The latest hype centers on the metaverse, looking back at what companies like Meta missed during the pandemic. Grand View Research sees that as a $678.8B market by 2030. Unfortunately, that forecast is probably wrong too. Even with corroborating reports, such as the one from Ericsson Emodo and aircards.co that finds AR ads more intriguing than traditional ads, the data represent a sliver in time that is now in the past—a moment also very early in the technology’s emergence. But given no data from the future, no one can test the forecast’s accuracy until 2030, and consumer intent also remains for future verification.
Rather than buy reports, organizations should build scenario models that let them investigate alternative cases, such as a world where people have grown bored with traditional at-a-distance experiences and flat ads with an AR pivot that keep it relevant.
Or a world where AR exists only to serve another technology, perhaps one in which physical sensors and digital assistants dominate the technology landscape.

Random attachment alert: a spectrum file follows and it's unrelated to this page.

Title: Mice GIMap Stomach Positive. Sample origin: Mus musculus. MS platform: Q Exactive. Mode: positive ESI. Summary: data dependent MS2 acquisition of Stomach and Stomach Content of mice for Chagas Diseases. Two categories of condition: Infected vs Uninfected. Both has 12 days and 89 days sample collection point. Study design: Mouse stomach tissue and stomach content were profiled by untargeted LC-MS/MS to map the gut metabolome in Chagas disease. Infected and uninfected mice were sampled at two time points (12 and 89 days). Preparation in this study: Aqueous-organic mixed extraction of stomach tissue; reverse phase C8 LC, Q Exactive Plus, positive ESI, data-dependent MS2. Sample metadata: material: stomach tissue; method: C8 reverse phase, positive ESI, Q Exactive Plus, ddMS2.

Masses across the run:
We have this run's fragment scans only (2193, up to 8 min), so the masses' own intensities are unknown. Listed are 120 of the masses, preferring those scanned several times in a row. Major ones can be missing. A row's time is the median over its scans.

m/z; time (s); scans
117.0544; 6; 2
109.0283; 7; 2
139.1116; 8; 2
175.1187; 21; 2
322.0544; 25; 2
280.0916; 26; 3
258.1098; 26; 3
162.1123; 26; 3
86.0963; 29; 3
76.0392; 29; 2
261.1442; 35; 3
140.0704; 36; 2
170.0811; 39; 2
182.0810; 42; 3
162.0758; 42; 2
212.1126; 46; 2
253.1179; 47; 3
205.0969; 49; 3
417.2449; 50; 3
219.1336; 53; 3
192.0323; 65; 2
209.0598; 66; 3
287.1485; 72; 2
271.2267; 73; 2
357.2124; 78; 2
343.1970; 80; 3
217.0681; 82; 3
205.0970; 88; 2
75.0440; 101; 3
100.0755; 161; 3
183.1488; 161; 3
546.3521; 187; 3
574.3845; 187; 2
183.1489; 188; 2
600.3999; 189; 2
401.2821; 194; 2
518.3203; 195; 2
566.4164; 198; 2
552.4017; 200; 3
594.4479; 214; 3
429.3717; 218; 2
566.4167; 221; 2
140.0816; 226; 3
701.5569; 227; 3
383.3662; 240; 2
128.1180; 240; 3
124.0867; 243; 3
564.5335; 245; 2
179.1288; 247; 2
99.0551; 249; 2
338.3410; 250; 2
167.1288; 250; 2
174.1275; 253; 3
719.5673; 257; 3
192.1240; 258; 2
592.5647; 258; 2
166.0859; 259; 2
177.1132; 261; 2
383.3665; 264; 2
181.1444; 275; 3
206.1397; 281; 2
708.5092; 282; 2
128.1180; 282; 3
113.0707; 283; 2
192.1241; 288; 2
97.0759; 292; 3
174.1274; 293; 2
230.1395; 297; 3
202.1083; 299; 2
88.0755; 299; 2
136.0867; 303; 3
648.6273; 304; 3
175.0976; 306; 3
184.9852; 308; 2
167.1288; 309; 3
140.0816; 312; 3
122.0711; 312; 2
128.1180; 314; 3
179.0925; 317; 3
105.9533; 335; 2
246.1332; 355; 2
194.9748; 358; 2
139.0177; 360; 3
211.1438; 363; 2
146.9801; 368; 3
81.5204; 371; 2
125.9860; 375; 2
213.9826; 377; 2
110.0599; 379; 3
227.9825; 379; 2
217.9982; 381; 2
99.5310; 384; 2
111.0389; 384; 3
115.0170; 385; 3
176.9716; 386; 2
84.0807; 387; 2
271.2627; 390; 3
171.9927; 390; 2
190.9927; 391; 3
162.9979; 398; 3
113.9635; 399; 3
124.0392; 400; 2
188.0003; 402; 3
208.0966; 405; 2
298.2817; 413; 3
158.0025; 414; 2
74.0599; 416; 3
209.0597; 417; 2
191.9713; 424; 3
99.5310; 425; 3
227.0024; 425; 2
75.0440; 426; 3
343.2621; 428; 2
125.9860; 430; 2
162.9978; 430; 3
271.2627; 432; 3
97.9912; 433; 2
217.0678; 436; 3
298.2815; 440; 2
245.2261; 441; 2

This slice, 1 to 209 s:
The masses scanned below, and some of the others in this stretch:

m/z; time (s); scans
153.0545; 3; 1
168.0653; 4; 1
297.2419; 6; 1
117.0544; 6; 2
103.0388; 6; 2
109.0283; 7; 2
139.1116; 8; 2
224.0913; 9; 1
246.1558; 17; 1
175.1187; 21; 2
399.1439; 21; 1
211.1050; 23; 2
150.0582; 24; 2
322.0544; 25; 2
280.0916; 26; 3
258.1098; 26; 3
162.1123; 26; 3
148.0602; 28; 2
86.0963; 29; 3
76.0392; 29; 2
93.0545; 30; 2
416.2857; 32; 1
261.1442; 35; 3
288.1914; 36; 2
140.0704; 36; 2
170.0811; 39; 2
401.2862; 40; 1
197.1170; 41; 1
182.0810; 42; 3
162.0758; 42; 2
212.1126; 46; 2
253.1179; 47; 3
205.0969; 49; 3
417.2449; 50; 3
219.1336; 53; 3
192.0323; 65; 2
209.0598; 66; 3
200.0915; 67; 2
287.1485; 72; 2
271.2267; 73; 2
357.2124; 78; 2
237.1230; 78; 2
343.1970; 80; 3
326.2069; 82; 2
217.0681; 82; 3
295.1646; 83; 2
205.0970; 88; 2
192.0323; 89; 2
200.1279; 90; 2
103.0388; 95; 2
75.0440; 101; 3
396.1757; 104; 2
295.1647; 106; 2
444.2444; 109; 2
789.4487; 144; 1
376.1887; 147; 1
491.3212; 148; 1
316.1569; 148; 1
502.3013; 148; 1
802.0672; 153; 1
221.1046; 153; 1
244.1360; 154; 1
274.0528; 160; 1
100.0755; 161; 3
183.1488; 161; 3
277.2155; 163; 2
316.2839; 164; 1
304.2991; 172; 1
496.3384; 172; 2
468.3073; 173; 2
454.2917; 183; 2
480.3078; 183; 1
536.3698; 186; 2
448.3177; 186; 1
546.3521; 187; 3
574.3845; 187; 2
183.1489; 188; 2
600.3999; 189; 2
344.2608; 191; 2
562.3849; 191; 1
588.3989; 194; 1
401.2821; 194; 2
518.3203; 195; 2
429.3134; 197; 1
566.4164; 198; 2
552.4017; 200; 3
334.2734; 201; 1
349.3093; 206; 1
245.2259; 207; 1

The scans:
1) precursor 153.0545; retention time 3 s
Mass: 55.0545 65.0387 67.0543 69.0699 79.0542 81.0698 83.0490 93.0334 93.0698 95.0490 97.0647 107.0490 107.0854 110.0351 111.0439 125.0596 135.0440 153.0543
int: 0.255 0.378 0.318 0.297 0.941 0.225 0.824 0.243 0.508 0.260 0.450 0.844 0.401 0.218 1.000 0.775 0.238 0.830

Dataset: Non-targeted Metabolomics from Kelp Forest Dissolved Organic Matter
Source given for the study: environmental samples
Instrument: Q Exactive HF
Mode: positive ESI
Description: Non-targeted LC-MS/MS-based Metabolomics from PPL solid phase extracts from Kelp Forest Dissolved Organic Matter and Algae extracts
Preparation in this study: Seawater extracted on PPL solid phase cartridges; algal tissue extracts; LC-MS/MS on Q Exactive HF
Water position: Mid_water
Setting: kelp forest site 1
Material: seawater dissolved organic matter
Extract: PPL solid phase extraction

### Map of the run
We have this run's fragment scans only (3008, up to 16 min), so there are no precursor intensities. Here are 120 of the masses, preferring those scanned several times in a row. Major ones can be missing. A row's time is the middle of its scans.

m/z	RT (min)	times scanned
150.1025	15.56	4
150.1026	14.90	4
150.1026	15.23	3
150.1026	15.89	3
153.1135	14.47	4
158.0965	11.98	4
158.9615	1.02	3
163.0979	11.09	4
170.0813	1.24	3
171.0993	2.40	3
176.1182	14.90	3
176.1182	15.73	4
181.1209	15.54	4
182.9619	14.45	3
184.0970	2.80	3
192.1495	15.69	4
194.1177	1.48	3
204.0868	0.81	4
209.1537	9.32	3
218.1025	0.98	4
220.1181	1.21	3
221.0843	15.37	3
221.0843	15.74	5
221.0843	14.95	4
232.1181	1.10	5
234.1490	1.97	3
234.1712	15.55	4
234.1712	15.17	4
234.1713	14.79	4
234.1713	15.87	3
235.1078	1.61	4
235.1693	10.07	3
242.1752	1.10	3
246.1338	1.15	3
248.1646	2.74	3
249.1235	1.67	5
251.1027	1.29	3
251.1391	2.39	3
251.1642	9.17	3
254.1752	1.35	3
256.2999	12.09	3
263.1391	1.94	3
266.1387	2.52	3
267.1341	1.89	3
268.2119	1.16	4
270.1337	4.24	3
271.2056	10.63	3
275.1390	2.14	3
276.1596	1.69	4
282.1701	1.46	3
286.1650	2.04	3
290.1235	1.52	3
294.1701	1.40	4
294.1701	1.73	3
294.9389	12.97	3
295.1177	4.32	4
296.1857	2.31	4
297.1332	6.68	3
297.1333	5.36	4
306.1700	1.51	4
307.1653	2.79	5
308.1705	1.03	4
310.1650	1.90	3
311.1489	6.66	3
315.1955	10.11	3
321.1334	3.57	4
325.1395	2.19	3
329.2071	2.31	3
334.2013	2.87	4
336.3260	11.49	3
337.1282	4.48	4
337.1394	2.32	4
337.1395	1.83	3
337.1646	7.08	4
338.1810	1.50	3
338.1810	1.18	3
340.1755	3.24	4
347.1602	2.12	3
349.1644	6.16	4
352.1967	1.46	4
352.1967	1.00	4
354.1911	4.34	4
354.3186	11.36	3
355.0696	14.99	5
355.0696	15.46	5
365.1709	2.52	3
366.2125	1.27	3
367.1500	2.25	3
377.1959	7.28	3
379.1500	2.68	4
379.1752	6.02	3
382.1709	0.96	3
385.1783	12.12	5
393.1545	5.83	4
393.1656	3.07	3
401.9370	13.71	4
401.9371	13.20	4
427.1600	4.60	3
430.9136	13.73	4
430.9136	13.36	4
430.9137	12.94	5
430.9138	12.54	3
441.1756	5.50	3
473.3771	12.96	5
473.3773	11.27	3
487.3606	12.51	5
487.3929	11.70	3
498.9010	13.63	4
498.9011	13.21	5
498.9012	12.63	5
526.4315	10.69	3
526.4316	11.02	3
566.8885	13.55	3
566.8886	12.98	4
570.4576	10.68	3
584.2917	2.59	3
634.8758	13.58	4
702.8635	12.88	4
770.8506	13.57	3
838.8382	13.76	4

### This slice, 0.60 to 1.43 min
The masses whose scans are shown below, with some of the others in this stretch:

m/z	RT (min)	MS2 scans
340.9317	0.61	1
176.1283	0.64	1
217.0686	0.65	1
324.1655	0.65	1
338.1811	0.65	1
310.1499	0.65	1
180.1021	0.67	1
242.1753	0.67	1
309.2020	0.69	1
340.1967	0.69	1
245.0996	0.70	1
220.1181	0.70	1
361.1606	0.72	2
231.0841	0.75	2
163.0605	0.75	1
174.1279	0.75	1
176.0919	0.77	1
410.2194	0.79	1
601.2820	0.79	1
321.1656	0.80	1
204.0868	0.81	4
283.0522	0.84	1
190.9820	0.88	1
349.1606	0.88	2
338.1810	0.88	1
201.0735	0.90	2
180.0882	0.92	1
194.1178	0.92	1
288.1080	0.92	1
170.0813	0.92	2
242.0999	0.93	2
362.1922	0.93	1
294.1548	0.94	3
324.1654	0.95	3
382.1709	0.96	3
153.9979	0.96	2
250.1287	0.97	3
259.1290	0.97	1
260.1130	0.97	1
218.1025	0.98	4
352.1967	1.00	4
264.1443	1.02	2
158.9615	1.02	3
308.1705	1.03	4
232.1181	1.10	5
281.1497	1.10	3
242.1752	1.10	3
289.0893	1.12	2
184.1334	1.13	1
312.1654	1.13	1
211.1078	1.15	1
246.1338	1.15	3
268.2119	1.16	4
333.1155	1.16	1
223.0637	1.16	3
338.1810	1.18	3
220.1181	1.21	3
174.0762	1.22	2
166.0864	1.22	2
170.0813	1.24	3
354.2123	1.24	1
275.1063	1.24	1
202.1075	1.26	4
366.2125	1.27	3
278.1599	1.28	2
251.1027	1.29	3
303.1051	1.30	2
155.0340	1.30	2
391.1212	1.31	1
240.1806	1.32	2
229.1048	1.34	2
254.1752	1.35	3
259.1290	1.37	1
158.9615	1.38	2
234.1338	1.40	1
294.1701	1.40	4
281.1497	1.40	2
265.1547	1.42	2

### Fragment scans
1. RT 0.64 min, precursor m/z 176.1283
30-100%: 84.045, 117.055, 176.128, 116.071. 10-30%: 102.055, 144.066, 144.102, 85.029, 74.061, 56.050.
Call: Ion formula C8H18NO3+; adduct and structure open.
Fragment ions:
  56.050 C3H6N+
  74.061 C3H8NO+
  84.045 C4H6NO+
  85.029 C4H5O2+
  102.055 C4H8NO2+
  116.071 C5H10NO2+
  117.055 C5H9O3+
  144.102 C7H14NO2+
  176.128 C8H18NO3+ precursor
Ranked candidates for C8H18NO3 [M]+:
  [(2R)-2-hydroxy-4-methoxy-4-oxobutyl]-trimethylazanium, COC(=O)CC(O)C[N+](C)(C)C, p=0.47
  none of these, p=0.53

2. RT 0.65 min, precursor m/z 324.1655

Or a scenario where AR exceeds the wildest of expectations and becomes an overwhelming factor in nearly every human experience, complete with backlash and the onset of regulatory constraints.
Or does AR simply become another tool like headphones or a calculator that we call on when needed—that we trust and own but with which we have no special relationship—a tool to be used when required?
Scenarios become the lens through which those professing thought leadership and foreknowledge create a context that says more than we asked 300 people what they thought; it says we thought hard about this problem and crafted viable, alternative futures, with forecasts aligned with the narrative. Scenarios convey the humbleness of an organization in the face of uncertainty—they demonstrate its willingness to admit what cannot be known. Scenarios exhibit a commitment to invest in employing every tool to explore possibilities, mitigate risk, and leverage opportunities.
Living in an unevenly distributed future
The actual future, the one we eventually live through, will play out as a combination of possible futures, not an average, but a convergence. But, as William Gibson points out, the future will also be unevenly distributed. Not everyone will experience the same future at the same time.